The Internal Revenue Service’s Tax Return Selection Process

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People often wonder how the IRS determines which tax returns it will select for examination. Many questions come to mind. Will they select my return at random? Will they select my return because of my political affiliation? Might someone call the IRS and cause my return to be examined? Is there anything that I can do to make my tax return less likely to be examined? First, let’s look at what normally occurs, and then we’ll discuss the exceptions.

The IRS initially screens your tax return with a computer. Each tax return filed with the IRS is scanned by their computers and assigned a score called the Discriminant Income Function (DIF) score. The higher the score of a screened tax return, the greater the potential is for that return to be selected as an audit candidate. Once the returns are scored they are stored for later retrieval at an IRS Service Center. When an examination team needs any inventory workload for their auditors, a request is generated and the returns are forwarded to the examination team, with the highest DIF scored returns available being sent.

Once the return is assigned to the examination team a number of things can happen. Initially the Team Manager will review the return and either survey the return, i.e. send it back to the Service Center for storage, or he will decide to assign the return to an examiner. Once the examiner receives the return he will also review the return and either recommends to the manager that the return be sent back to the Service Center or he will place the return in an active examination status and begin his examination. This is when you will either get a letter letting you know the return is under examination, or you could be contacted by telephone. Then the examination will begin.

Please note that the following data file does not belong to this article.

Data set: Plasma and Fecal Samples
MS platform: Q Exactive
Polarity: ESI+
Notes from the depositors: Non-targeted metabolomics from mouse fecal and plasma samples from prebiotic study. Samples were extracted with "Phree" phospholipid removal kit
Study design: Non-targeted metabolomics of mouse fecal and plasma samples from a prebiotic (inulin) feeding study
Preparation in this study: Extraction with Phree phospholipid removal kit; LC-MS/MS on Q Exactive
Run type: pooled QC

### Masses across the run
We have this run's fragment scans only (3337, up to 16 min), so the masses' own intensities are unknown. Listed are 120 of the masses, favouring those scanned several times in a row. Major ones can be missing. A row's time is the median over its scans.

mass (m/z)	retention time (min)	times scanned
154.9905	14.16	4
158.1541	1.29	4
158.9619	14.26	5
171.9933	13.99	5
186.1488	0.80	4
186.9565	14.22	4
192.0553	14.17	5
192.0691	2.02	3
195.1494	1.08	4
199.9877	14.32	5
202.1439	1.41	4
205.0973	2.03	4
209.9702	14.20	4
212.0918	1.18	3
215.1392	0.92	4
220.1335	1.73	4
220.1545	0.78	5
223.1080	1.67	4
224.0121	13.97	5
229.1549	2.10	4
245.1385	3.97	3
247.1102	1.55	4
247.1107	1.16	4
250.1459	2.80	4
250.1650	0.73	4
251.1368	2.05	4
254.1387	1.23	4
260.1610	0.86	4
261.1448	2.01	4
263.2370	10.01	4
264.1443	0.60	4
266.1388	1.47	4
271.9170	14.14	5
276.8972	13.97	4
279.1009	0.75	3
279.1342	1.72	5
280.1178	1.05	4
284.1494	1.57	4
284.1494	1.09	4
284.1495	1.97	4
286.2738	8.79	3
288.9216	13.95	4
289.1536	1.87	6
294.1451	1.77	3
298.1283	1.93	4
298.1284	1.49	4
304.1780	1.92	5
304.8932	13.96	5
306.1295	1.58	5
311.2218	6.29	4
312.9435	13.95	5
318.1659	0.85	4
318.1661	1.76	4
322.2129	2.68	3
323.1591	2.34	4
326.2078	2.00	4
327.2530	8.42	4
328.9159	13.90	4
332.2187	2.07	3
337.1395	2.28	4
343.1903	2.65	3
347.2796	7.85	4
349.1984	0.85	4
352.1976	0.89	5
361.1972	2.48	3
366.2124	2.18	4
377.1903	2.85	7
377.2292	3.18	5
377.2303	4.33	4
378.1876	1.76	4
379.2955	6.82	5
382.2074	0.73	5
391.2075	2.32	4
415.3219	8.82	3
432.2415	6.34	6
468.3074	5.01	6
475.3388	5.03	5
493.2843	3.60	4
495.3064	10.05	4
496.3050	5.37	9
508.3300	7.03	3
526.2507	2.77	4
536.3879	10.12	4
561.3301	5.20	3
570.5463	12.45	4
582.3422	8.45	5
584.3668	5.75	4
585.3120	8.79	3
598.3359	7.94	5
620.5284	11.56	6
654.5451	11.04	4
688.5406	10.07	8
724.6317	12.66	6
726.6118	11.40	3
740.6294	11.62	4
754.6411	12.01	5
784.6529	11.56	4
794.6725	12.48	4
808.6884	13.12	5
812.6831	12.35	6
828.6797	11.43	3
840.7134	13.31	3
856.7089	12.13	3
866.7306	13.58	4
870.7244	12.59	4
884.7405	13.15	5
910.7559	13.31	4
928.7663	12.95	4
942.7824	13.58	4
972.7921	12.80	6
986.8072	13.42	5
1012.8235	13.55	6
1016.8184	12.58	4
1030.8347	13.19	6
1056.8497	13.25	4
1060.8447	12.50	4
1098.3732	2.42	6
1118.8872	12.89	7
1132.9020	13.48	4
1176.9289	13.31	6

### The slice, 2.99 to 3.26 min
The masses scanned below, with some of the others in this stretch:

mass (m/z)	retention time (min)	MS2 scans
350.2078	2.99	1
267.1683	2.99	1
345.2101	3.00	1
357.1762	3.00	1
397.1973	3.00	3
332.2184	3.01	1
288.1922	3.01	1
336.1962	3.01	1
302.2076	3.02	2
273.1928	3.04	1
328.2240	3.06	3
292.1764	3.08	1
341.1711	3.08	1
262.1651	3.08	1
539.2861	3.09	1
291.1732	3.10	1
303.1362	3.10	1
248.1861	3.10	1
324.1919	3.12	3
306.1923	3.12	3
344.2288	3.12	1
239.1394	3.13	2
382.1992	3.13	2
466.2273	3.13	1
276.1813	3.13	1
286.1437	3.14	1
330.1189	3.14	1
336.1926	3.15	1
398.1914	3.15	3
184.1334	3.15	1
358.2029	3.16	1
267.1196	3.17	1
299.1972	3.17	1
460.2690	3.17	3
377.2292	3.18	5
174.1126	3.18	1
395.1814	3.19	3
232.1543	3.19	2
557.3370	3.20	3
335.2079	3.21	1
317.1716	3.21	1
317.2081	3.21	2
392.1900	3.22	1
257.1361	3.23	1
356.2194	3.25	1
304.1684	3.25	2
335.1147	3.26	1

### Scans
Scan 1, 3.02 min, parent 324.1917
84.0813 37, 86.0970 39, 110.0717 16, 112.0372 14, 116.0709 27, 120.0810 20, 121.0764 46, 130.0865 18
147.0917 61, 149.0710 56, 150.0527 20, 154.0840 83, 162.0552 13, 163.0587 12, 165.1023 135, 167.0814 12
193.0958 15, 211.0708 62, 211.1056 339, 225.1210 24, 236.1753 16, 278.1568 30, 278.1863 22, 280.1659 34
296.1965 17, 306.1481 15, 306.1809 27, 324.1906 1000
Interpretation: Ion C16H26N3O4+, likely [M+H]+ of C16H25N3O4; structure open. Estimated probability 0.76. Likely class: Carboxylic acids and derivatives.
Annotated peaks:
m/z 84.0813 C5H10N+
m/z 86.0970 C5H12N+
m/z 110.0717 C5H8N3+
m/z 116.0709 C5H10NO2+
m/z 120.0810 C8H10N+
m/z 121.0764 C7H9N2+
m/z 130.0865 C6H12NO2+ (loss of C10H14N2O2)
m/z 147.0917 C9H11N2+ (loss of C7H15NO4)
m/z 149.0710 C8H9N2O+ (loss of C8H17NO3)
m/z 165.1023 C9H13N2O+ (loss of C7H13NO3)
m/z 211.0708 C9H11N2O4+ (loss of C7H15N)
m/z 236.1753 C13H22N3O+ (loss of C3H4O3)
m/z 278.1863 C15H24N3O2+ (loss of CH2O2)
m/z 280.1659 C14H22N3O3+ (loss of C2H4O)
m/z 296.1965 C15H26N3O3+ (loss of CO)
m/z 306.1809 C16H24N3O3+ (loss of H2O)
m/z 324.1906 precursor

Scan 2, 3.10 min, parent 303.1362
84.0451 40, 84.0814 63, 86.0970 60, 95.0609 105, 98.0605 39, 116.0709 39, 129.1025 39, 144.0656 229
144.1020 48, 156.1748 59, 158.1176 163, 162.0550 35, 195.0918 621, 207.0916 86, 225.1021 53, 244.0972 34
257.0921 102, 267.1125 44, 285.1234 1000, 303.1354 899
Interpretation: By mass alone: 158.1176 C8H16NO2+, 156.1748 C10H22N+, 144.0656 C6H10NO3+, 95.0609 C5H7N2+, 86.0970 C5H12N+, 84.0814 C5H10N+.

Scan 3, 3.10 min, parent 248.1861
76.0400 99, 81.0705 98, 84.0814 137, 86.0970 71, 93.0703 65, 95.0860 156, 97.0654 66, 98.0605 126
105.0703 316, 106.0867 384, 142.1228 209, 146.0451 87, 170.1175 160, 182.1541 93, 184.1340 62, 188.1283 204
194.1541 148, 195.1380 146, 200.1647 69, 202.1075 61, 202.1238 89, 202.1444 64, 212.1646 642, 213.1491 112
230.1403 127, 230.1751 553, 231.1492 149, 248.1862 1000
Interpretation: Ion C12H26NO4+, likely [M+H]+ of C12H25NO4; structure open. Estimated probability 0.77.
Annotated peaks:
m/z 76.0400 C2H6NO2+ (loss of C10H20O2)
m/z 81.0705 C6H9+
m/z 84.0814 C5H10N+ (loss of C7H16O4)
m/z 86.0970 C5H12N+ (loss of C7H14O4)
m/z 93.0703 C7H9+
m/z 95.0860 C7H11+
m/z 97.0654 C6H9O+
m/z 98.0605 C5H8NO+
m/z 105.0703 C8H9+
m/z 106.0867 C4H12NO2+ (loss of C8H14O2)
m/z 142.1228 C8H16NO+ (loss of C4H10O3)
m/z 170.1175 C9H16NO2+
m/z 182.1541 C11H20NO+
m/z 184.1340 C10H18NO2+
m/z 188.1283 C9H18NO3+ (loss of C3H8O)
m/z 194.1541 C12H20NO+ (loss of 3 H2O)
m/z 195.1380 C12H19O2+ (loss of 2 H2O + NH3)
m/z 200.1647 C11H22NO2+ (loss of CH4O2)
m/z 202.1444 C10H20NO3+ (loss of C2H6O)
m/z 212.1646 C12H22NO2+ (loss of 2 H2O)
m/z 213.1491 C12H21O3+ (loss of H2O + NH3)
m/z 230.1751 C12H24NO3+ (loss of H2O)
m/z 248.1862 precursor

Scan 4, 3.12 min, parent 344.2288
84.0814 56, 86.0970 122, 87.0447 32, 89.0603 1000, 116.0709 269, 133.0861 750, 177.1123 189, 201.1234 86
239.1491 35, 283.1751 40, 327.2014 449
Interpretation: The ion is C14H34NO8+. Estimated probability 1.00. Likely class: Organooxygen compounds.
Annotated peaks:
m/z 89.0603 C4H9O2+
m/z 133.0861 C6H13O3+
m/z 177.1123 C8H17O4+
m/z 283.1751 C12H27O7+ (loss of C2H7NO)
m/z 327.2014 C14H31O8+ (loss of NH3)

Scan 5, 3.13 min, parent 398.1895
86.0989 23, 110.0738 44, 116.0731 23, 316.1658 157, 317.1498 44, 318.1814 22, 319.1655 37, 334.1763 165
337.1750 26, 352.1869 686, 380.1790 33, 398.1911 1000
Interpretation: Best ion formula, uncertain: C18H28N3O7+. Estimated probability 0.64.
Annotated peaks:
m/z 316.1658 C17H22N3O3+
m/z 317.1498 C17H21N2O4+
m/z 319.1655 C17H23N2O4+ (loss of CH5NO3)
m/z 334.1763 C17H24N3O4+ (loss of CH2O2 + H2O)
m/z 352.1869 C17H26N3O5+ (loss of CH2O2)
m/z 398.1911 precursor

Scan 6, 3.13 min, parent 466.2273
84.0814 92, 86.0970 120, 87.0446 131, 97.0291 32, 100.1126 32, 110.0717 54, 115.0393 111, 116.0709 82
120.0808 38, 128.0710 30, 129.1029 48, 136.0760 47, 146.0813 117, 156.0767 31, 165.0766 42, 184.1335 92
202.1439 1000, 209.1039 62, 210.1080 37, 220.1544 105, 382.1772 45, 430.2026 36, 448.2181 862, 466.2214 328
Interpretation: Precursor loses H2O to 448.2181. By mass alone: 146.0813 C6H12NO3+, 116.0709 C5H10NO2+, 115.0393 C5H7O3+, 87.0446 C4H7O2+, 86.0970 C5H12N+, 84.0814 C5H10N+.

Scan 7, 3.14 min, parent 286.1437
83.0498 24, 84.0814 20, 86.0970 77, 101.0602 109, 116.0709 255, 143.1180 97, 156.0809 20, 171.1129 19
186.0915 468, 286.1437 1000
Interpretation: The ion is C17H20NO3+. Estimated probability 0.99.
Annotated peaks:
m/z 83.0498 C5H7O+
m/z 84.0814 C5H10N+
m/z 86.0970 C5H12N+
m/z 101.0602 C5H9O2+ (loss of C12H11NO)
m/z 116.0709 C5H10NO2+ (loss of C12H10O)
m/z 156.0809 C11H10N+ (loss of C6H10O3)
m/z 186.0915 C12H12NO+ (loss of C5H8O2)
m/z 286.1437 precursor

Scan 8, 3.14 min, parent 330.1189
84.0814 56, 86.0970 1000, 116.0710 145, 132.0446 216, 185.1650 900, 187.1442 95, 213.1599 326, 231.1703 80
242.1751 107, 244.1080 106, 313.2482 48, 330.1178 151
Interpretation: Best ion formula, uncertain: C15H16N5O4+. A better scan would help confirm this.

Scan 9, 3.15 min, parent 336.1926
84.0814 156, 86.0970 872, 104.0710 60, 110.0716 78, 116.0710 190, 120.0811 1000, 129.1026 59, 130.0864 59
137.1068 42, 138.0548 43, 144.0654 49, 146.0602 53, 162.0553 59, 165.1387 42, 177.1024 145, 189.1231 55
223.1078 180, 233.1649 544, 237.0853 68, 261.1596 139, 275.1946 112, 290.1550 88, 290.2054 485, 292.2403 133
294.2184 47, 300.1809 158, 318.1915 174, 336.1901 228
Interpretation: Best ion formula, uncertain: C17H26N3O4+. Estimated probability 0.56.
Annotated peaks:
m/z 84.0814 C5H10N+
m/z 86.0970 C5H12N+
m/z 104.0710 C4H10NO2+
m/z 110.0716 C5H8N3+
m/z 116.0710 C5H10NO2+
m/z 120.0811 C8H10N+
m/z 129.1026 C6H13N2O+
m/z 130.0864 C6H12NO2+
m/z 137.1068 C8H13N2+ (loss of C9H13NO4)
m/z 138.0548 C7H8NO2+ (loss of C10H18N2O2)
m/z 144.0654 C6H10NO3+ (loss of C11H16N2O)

Is there any other way that your tax return might be examined? Yes, it is possible that the IRS might choose your return to be examined under the National Research Program (NRP). If your return is selected for a NPR audit the audit will be comprehensive and include an examination of virtually every line item on the tax return. Why would the IRS do such a thing? In order to use the data gained in your NPR audit to reset their selection computers so that the returns selected for examination are the returns with the highest probability of error.

So, is your return selected at random? Not entirely, as the selection is based on your tax return’s DIF score. Are their political implications to your IRS examination? Not really. The IRS computers are unaware of your political status. Could someone cause my return to be examined? It is possible. The IRS’s Criminal Investigation Division accepts calls from anyone who may claim to have knowledge of the violation or any criminal or civil income tax law. Such a whistleblower might actually receive a reward from the IRS if the ensuing examination results in an additional tax assessment. Finally, is there anything that can be done to lessen the probability that my tax return might be examined? Nothing other than engaging a competent preparer, such as Dixon Hughes Goodman, to carefully and thoughtfully prepare your return in compliance with existing IRS rules and regulations.